Catholicism and Anglicanism Merger – 2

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Amid talk of a merger between Catholicism and Anglicanism, The Economist takes a look at how the two businesses might fit together…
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Author: SWARAAJ CHAUHAN, International Columnist

Swaraaj Chauhan describes his two-decade-long stint as a full-time journalist as eventful, purposeful, and full of joy and excitement. In 1993 he could foresee a different work culture appearing on the horizon, and decided to devote full time to teaching journalism (also, partly, with a desire to give back to the community from where he had enriched himself so much.) Alongside, he worked for about a year in 1993 for the US State Department's SPAN magazine, a nearly five-decade-old art and culture monthly magazine promoting US-India relations. It gave him an excellent opportunity to learn about things American, plus the pleasure of playing tennis in the lavish American embassy compound in the heart of New Delhi. In !995 he joined WWF-India as a full-time media and environment education consultant and worked there for five years travelling a great deal, including to Husum in Germany as a part of the international team to formulate WWF's Eco-tourism policy. He taught journalism to honors students in a college affiliated to the University of Delhi, as also at the prestigious Indian Institute of Mass Communication where he lectured on "Development Journalism" to mid-career journalists/Information officers from the SAARC, African, East European and Latin American countries, for eight years. In 2004 the BBC World Service Trust (BBC WST) selected him as a Trainer/Mentor for India under a European Union project. In 2008/09 He completed another European Union-funded project for the BBC WST related to Disaster Management and media coverage in two eastern States in India --- West Bengal and Orissa. Last year, he spent a couple of months in Australia and enjoyed trekking, and also taught for a while at the University of South Australia. Recently, he was appointed as a Member of the Board of Studies at Chitkara University in Chandigarh, a beautiful city in North India designed by the famous Swiss/French architect Le Corbusier. He also teaches undergraduate and postgraduate students there. He loves trekking, especially in the hills, and never misses an opportunity to play a game of tennis. The Western and Indian classical music are always within his reach for instant relaxation. And last, but not least, is his firm belief in the power of the positive thought to heal oneself and others.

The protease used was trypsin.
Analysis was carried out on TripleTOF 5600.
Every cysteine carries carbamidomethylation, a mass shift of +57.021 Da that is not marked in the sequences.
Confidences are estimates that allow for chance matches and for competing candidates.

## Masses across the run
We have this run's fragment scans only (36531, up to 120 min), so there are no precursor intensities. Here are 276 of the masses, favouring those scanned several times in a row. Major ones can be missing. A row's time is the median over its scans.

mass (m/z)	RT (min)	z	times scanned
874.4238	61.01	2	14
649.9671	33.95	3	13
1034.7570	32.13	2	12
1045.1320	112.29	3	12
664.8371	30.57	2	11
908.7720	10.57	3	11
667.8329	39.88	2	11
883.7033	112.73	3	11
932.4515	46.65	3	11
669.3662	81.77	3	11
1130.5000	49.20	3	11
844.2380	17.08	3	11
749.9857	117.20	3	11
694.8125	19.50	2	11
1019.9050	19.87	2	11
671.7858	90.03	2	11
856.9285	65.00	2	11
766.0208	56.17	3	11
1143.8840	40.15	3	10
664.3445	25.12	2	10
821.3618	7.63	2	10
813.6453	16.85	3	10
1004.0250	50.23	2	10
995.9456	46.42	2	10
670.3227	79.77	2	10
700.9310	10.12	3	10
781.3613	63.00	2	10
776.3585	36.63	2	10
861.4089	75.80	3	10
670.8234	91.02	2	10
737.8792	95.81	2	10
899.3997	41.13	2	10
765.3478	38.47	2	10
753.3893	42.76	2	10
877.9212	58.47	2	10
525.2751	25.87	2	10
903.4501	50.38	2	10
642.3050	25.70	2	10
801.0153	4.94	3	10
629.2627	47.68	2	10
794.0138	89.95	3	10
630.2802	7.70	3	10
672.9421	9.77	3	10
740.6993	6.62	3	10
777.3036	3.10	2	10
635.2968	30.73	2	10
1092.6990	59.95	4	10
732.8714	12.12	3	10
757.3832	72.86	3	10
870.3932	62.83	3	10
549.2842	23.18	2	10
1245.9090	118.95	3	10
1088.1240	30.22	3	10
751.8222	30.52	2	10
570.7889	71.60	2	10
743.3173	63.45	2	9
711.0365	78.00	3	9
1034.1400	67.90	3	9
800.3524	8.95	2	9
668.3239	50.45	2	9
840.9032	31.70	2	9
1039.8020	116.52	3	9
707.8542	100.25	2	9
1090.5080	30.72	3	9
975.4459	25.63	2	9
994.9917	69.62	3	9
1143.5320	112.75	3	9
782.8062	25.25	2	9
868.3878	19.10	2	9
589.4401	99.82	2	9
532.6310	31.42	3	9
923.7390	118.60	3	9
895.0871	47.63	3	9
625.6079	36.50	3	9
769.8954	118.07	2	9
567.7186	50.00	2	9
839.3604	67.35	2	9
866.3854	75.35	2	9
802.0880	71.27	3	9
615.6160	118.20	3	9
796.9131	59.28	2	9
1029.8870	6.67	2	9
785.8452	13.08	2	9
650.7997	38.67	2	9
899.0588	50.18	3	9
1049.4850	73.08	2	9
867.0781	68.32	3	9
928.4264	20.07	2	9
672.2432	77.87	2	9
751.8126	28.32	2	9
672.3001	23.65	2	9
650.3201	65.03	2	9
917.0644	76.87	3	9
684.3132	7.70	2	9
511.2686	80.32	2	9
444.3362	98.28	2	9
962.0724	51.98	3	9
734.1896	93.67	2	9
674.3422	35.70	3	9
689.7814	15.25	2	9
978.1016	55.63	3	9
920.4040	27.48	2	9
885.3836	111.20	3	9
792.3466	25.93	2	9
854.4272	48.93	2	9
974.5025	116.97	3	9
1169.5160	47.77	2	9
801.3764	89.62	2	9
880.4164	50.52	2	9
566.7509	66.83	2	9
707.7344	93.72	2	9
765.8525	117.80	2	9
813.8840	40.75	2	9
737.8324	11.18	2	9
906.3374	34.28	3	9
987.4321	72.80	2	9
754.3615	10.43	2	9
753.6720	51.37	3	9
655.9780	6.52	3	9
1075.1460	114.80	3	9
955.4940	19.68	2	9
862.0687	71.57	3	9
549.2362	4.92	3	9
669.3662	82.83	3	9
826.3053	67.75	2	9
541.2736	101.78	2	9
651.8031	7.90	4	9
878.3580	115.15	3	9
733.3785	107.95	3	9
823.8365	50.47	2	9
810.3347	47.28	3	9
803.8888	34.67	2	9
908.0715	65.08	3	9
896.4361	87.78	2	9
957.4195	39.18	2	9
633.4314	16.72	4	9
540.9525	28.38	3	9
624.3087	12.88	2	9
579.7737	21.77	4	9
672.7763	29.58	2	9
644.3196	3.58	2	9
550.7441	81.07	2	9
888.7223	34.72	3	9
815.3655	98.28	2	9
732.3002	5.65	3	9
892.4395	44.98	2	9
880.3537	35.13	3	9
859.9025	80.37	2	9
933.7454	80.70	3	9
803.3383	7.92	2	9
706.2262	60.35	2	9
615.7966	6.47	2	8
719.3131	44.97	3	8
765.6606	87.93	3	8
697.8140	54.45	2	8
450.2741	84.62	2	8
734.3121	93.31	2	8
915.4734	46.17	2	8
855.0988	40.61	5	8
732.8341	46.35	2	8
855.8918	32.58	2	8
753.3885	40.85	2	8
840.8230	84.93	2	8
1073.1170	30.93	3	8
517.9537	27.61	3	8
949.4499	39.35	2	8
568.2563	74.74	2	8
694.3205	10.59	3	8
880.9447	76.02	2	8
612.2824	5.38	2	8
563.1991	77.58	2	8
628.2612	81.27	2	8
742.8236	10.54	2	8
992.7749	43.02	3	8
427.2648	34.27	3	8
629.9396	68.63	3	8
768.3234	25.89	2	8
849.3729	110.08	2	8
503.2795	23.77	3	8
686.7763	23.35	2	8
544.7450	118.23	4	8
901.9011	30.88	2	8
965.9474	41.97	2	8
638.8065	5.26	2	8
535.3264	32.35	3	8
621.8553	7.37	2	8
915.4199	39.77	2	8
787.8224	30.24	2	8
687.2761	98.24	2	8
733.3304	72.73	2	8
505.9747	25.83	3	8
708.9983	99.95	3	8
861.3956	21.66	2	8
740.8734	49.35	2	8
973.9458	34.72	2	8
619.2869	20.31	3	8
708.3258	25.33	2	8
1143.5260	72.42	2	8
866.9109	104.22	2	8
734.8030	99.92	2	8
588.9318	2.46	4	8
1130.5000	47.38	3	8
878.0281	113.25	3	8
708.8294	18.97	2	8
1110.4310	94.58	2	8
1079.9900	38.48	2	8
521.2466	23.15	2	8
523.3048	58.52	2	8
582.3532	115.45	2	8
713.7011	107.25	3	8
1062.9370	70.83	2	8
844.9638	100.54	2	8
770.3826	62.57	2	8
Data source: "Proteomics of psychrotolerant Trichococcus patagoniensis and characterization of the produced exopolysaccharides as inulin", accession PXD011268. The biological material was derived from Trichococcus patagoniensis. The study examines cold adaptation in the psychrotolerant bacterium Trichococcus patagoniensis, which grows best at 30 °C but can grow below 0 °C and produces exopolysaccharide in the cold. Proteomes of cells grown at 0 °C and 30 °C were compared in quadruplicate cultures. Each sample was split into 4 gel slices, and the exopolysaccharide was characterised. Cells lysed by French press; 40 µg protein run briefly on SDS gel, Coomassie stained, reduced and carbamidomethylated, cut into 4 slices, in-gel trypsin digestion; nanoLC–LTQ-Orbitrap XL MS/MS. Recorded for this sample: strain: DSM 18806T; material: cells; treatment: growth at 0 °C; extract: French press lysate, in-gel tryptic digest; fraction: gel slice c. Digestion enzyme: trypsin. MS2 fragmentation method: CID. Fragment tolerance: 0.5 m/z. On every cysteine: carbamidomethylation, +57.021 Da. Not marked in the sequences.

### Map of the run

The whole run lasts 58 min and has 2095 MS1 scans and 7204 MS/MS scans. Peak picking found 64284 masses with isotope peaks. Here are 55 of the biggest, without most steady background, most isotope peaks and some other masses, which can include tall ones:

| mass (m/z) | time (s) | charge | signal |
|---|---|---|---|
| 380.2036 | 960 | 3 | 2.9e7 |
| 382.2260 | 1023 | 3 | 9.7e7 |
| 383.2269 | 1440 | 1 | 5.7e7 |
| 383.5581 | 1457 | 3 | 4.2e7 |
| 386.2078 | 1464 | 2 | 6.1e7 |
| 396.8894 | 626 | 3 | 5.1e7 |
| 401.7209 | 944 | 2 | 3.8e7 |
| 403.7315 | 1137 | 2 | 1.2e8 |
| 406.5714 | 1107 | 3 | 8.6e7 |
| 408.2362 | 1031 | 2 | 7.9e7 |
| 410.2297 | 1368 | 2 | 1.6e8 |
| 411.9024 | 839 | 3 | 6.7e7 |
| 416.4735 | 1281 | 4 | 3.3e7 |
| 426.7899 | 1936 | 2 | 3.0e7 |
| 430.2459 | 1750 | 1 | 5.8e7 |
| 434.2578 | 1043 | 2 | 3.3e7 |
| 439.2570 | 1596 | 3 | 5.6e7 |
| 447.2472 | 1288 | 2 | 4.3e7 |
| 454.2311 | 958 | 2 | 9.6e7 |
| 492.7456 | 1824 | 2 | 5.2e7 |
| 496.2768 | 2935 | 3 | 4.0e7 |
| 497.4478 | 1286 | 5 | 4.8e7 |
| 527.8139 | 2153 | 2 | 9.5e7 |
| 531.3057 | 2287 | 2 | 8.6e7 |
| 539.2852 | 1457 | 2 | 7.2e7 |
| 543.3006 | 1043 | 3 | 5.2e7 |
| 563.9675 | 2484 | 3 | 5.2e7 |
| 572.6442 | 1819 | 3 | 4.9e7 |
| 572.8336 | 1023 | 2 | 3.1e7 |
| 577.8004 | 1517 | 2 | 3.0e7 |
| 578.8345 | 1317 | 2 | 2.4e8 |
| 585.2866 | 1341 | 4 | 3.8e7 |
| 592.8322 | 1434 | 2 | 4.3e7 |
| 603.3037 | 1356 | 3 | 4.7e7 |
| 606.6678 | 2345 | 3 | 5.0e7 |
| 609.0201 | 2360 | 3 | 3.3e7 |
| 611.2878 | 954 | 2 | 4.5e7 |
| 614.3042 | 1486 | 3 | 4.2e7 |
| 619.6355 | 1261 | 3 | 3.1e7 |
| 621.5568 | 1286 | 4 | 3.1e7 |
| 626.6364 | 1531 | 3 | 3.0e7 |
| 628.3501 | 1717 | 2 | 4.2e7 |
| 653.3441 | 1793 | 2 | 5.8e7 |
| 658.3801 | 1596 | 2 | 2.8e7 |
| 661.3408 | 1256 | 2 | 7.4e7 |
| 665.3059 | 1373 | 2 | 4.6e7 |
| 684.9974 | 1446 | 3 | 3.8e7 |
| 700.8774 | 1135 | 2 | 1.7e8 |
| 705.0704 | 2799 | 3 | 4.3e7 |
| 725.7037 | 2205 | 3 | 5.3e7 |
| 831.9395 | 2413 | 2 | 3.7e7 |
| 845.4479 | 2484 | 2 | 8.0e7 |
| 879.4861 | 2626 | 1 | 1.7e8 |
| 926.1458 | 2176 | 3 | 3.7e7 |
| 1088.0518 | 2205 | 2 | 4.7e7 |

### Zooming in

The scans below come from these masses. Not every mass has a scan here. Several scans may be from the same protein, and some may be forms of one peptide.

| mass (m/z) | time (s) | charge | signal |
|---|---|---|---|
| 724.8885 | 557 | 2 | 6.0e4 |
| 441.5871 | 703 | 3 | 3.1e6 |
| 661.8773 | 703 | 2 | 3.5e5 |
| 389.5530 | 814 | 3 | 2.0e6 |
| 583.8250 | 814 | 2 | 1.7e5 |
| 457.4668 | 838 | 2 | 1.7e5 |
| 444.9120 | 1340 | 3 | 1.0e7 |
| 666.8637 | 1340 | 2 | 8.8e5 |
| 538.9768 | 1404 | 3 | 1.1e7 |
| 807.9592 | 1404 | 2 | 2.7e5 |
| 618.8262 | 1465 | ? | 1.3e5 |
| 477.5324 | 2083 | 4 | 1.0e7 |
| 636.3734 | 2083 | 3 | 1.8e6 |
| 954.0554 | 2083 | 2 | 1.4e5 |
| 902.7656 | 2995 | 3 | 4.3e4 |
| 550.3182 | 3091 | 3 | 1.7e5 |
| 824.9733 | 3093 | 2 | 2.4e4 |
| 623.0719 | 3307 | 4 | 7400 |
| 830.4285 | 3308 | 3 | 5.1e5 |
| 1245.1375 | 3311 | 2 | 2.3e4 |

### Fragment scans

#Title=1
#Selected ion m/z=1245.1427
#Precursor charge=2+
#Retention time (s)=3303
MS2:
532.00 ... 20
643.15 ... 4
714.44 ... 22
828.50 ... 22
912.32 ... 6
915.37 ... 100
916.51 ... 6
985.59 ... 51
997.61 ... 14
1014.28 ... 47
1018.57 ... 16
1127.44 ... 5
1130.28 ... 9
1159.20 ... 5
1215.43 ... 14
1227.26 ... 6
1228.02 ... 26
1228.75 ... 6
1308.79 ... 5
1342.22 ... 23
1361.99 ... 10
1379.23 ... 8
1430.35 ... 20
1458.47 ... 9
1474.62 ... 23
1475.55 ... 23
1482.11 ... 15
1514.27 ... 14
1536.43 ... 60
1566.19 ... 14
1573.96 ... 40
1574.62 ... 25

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5 Comments

  1. In a time when the anglican church is regularly in the news with stories about discrimination, I don’t think a majority of catholics would like to see their church being united with those bigots. Ratzinger already is a heavy burden on catholics, we don’t need more of his kind.
    :-|

  2. Looks like the economist can’t find more important topics to fill the pages. Merger? Ridiculous! Just think about what this would mean for Northern Ireland. UIt might even start a new civil war. Idiotic.

  3. 1.119 billion catholics, 0.08 billion anglicists? This would be even less of a merger than DaimlerChrysler…

  4. Don’t the Anglicans ordain women? Also I recall that a certain sector of the American Anglican church broke away to join the “Gays should be dead” branch of the African of the Anglican Church (you will be known by the company you keep) while another was ordaining homosexuals. I don’t see anything wrong with this, certainly I favor better treatment of women and gays but since I really don’t believe in any of it, it’s mostly all the same to me. Still, if they were to merge how would that work? Would the catholic church have to start ordaining women? Would the Anglicans have to stop? Do Anglican priests marry?

  5. Did President East, I mean Bush, have anything at all to do with this? I think it bears looking into :)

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